Also, I’m always looking for information related to writing; sometimes what you find is not what you expect. A couple of my writing-related groups sent a link in email to a program that is supposed to help you create a novel or story. Normally, I take those with a chunk of salt—there are any number of scammers on the internet who are dying to take your money and deliver nothing useful (as you already know); in fact, I’m planning to write an exposé on one such program soon. But this one actually has some weight to it; I checked it out and it’s a valid randomizer that could possibly give someone some useful ideas. I paid $10 Canadian for it (yes, I do pay for these things sometimes, as part of my undercover reporter role), and expected it to be a ripoff, but once I had downloaded it, I found it somewhat enjoyable. At least, I laughed quite a bit while testing it out. (The price, by the way, is lower right now, and increases with every copy sold until it reaches its “retail” price of $29.95 or so.) Let me describe it a bit, then I’ll give you the link.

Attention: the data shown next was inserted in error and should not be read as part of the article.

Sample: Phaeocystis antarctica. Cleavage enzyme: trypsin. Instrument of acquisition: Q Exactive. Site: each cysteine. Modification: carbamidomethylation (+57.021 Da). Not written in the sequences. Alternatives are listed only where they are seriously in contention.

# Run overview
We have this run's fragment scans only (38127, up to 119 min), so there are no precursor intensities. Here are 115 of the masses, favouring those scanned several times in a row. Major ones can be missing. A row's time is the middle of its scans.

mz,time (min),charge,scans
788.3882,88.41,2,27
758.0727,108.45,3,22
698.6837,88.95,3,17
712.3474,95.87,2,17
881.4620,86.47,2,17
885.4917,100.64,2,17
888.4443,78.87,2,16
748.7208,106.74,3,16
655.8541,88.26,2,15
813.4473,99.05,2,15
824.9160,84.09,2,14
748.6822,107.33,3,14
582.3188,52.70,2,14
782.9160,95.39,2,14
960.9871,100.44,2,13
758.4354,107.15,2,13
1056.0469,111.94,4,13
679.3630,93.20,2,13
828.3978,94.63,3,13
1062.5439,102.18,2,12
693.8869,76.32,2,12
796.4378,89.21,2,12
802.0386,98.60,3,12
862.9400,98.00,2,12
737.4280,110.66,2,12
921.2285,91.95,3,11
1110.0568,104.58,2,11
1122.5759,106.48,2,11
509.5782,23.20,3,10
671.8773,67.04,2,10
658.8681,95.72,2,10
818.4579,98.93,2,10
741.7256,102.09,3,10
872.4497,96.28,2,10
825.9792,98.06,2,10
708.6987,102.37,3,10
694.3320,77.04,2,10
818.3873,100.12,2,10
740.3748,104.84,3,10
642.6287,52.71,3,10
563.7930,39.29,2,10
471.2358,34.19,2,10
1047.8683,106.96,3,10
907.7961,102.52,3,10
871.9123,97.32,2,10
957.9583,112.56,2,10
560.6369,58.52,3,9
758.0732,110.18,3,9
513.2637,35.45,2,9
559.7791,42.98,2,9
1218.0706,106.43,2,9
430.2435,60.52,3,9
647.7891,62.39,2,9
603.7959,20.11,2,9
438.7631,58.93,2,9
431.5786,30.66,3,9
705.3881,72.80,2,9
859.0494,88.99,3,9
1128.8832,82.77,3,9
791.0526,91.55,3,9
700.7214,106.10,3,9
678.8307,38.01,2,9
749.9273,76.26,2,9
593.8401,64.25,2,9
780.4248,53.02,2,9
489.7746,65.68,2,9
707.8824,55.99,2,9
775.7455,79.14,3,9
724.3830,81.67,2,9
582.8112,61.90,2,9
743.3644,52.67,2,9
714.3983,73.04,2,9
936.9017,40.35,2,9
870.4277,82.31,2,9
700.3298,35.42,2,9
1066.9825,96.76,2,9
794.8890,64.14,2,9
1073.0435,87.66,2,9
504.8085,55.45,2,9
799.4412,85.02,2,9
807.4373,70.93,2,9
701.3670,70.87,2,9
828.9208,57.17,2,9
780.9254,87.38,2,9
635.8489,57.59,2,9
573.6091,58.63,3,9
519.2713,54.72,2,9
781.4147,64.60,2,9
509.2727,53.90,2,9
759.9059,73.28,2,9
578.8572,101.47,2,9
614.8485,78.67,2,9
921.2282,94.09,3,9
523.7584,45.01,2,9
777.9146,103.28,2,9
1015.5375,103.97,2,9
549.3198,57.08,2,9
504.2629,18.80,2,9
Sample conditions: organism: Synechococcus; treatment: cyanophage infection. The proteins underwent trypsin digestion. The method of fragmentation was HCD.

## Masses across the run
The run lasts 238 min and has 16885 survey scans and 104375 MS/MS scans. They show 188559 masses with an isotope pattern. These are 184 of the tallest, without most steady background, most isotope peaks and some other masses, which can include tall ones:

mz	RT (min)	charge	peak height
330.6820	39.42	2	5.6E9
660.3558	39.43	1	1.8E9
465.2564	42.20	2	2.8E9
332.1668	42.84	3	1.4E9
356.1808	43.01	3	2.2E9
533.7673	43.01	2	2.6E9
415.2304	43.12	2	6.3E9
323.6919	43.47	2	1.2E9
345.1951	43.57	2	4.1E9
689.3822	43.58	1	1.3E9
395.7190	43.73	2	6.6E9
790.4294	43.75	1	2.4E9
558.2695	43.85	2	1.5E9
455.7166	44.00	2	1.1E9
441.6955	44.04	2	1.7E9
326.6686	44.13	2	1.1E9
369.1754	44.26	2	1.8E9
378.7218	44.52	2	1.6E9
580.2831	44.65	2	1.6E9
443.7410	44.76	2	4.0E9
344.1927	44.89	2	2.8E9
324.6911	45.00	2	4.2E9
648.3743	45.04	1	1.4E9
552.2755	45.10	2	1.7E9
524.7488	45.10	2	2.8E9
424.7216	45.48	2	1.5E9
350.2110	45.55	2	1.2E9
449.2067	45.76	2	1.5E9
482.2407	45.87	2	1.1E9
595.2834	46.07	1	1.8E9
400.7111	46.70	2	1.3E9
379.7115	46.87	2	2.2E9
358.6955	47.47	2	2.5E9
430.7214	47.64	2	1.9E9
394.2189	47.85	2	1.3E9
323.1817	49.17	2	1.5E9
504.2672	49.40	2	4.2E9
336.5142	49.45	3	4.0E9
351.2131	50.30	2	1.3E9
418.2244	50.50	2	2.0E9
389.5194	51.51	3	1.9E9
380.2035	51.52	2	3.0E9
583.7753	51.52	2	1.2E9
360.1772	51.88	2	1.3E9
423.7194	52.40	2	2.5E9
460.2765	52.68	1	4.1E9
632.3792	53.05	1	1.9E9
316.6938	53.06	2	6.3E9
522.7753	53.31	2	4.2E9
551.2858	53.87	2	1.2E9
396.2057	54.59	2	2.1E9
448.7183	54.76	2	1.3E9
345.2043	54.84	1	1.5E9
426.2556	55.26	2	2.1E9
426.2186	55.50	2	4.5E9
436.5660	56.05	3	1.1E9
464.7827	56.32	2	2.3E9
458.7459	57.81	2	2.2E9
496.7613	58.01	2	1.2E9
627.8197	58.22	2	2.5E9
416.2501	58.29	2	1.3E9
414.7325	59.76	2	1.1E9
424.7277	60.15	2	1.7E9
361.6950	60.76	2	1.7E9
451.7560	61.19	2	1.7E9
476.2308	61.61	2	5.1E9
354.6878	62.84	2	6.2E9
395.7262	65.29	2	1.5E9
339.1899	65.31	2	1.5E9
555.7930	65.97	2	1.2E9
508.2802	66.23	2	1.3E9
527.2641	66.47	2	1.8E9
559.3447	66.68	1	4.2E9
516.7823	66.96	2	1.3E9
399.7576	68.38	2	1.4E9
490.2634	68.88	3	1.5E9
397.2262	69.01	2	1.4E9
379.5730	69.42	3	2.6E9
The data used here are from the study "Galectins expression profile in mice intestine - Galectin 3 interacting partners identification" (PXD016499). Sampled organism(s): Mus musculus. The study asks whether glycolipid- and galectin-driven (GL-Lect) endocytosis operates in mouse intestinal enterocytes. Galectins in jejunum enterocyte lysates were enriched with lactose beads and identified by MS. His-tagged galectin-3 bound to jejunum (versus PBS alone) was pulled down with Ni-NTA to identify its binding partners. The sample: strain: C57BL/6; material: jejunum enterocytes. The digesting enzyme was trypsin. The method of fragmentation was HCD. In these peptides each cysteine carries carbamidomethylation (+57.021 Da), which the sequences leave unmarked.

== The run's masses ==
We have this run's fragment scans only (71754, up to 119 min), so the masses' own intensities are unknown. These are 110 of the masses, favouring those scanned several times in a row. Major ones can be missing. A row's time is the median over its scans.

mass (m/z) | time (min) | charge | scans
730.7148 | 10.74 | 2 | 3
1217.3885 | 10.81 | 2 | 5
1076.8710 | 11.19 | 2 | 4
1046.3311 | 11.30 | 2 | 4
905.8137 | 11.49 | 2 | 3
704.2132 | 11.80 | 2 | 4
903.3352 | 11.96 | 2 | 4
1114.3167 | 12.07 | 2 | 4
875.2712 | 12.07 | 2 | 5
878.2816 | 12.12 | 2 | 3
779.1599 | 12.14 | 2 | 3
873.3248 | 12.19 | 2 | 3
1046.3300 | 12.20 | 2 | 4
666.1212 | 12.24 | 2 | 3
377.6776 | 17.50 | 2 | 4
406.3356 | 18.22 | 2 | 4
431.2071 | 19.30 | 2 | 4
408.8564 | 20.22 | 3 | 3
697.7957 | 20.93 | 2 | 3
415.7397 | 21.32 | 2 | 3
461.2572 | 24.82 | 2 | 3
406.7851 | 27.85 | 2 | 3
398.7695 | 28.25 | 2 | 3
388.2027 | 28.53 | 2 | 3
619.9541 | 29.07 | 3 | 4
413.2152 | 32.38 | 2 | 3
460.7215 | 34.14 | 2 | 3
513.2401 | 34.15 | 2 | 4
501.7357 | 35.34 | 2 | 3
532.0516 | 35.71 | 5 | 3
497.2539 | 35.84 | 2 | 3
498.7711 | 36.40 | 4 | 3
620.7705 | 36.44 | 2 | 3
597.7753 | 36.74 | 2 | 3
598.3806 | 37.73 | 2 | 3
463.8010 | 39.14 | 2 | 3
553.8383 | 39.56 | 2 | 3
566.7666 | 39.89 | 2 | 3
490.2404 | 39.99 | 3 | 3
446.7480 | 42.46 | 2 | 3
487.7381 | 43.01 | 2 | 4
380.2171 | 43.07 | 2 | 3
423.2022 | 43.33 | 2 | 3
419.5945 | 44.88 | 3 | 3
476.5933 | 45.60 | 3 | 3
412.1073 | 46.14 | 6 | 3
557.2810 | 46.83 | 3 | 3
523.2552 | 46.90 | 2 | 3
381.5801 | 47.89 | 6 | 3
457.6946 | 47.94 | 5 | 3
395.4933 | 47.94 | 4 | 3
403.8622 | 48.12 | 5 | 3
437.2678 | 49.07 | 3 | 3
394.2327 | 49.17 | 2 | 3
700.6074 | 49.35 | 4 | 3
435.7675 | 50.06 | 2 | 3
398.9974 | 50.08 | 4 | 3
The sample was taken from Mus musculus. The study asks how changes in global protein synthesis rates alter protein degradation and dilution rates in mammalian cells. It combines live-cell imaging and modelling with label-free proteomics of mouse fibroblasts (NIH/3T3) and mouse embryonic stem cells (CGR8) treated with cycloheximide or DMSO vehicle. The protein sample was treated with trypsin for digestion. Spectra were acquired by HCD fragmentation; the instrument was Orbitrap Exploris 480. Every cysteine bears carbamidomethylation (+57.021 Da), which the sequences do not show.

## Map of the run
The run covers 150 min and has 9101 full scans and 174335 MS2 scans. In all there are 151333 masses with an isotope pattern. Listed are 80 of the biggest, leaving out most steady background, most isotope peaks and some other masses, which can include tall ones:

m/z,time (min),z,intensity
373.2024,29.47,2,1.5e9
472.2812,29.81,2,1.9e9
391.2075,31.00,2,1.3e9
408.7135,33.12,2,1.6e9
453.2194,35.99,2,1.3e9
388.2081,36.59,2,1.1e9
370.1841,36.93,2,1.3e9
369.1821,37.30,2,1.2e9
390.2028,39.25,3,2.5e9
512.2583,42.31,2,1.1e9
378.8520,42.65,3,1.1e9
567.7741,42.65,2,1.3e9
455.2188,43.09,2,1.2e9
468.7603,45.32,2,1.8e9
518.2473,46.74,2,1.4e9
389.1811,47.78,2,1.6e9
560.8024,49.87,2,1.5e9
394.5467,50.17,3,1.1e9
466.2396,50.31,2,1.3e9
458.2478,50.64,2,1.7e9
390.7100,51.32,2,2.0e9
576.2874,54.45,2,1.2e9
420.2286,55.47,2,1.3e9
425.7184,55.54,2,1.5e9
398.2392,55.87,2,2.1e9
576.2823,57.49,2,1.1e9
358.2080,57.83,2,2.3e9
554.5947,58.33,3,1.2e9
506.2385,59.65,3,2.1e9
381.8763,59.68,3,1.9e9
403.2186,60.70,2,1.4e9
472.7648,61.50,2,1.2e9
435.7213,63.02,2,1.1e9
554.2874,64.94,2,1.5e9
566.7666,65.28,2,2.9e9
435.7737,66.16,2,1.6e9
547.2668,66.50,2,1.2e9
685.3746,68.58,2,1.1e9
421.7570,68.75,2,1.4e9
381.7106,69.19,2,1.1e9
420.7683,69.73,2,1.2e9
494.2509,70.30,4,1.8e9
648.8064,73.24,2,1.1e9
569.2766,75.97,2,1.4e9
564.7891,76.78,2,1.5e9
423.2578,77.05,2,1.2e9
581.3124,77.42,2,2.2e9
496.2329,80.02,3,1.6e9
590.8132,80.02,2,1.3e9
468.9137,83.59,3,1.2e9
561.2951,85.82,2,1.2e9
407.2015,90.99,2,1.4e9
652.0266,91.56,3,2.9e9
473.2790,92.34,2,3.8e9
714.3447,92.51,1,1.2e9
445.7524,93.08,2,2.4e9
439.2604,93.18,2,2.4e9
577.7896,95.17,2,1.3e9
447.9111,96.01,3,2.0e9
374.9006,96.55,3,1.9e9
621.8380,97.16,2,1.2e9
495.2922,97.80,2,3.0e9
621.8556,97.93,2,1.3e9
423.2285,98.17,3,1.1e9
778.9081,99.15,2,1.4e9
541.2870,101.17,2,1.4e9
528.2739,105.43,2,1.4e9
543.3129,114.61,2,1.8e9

It’s called the “Fiction Novel Generator” (and yes, I know that if it’s a novel, it’s fiction by definition, I believe) and it has several parts: A random plot generator, a random character name and description generator; a random setting generator, etc. Here are a few I came up with while playing with it. (My writing group in Moscow, Idaho, called Writers’ Bloc, used to have our own “random first line generator,” name of Jon Gustafson. He came up with the line “There were rats in the soufflé again,” which inspired a couple of dozen publishable—and published!—stories.) These are randomly generated:

PLOT GENERATOR
When a prisoner escapes, a convent of nuns go on a riverboat trip. The story is commenced by the attack of a giant sea monster.
——
An aging nanny has limited time to find an antidote to a deadly virus. The circumstances are resolved by the King’s return.
FIRST LINE GENERATOR
My friend Joe said London would never feel the same, after the aliens take over.
———-
Call me Mother for I am the Witchfinder General and I’ve come for you.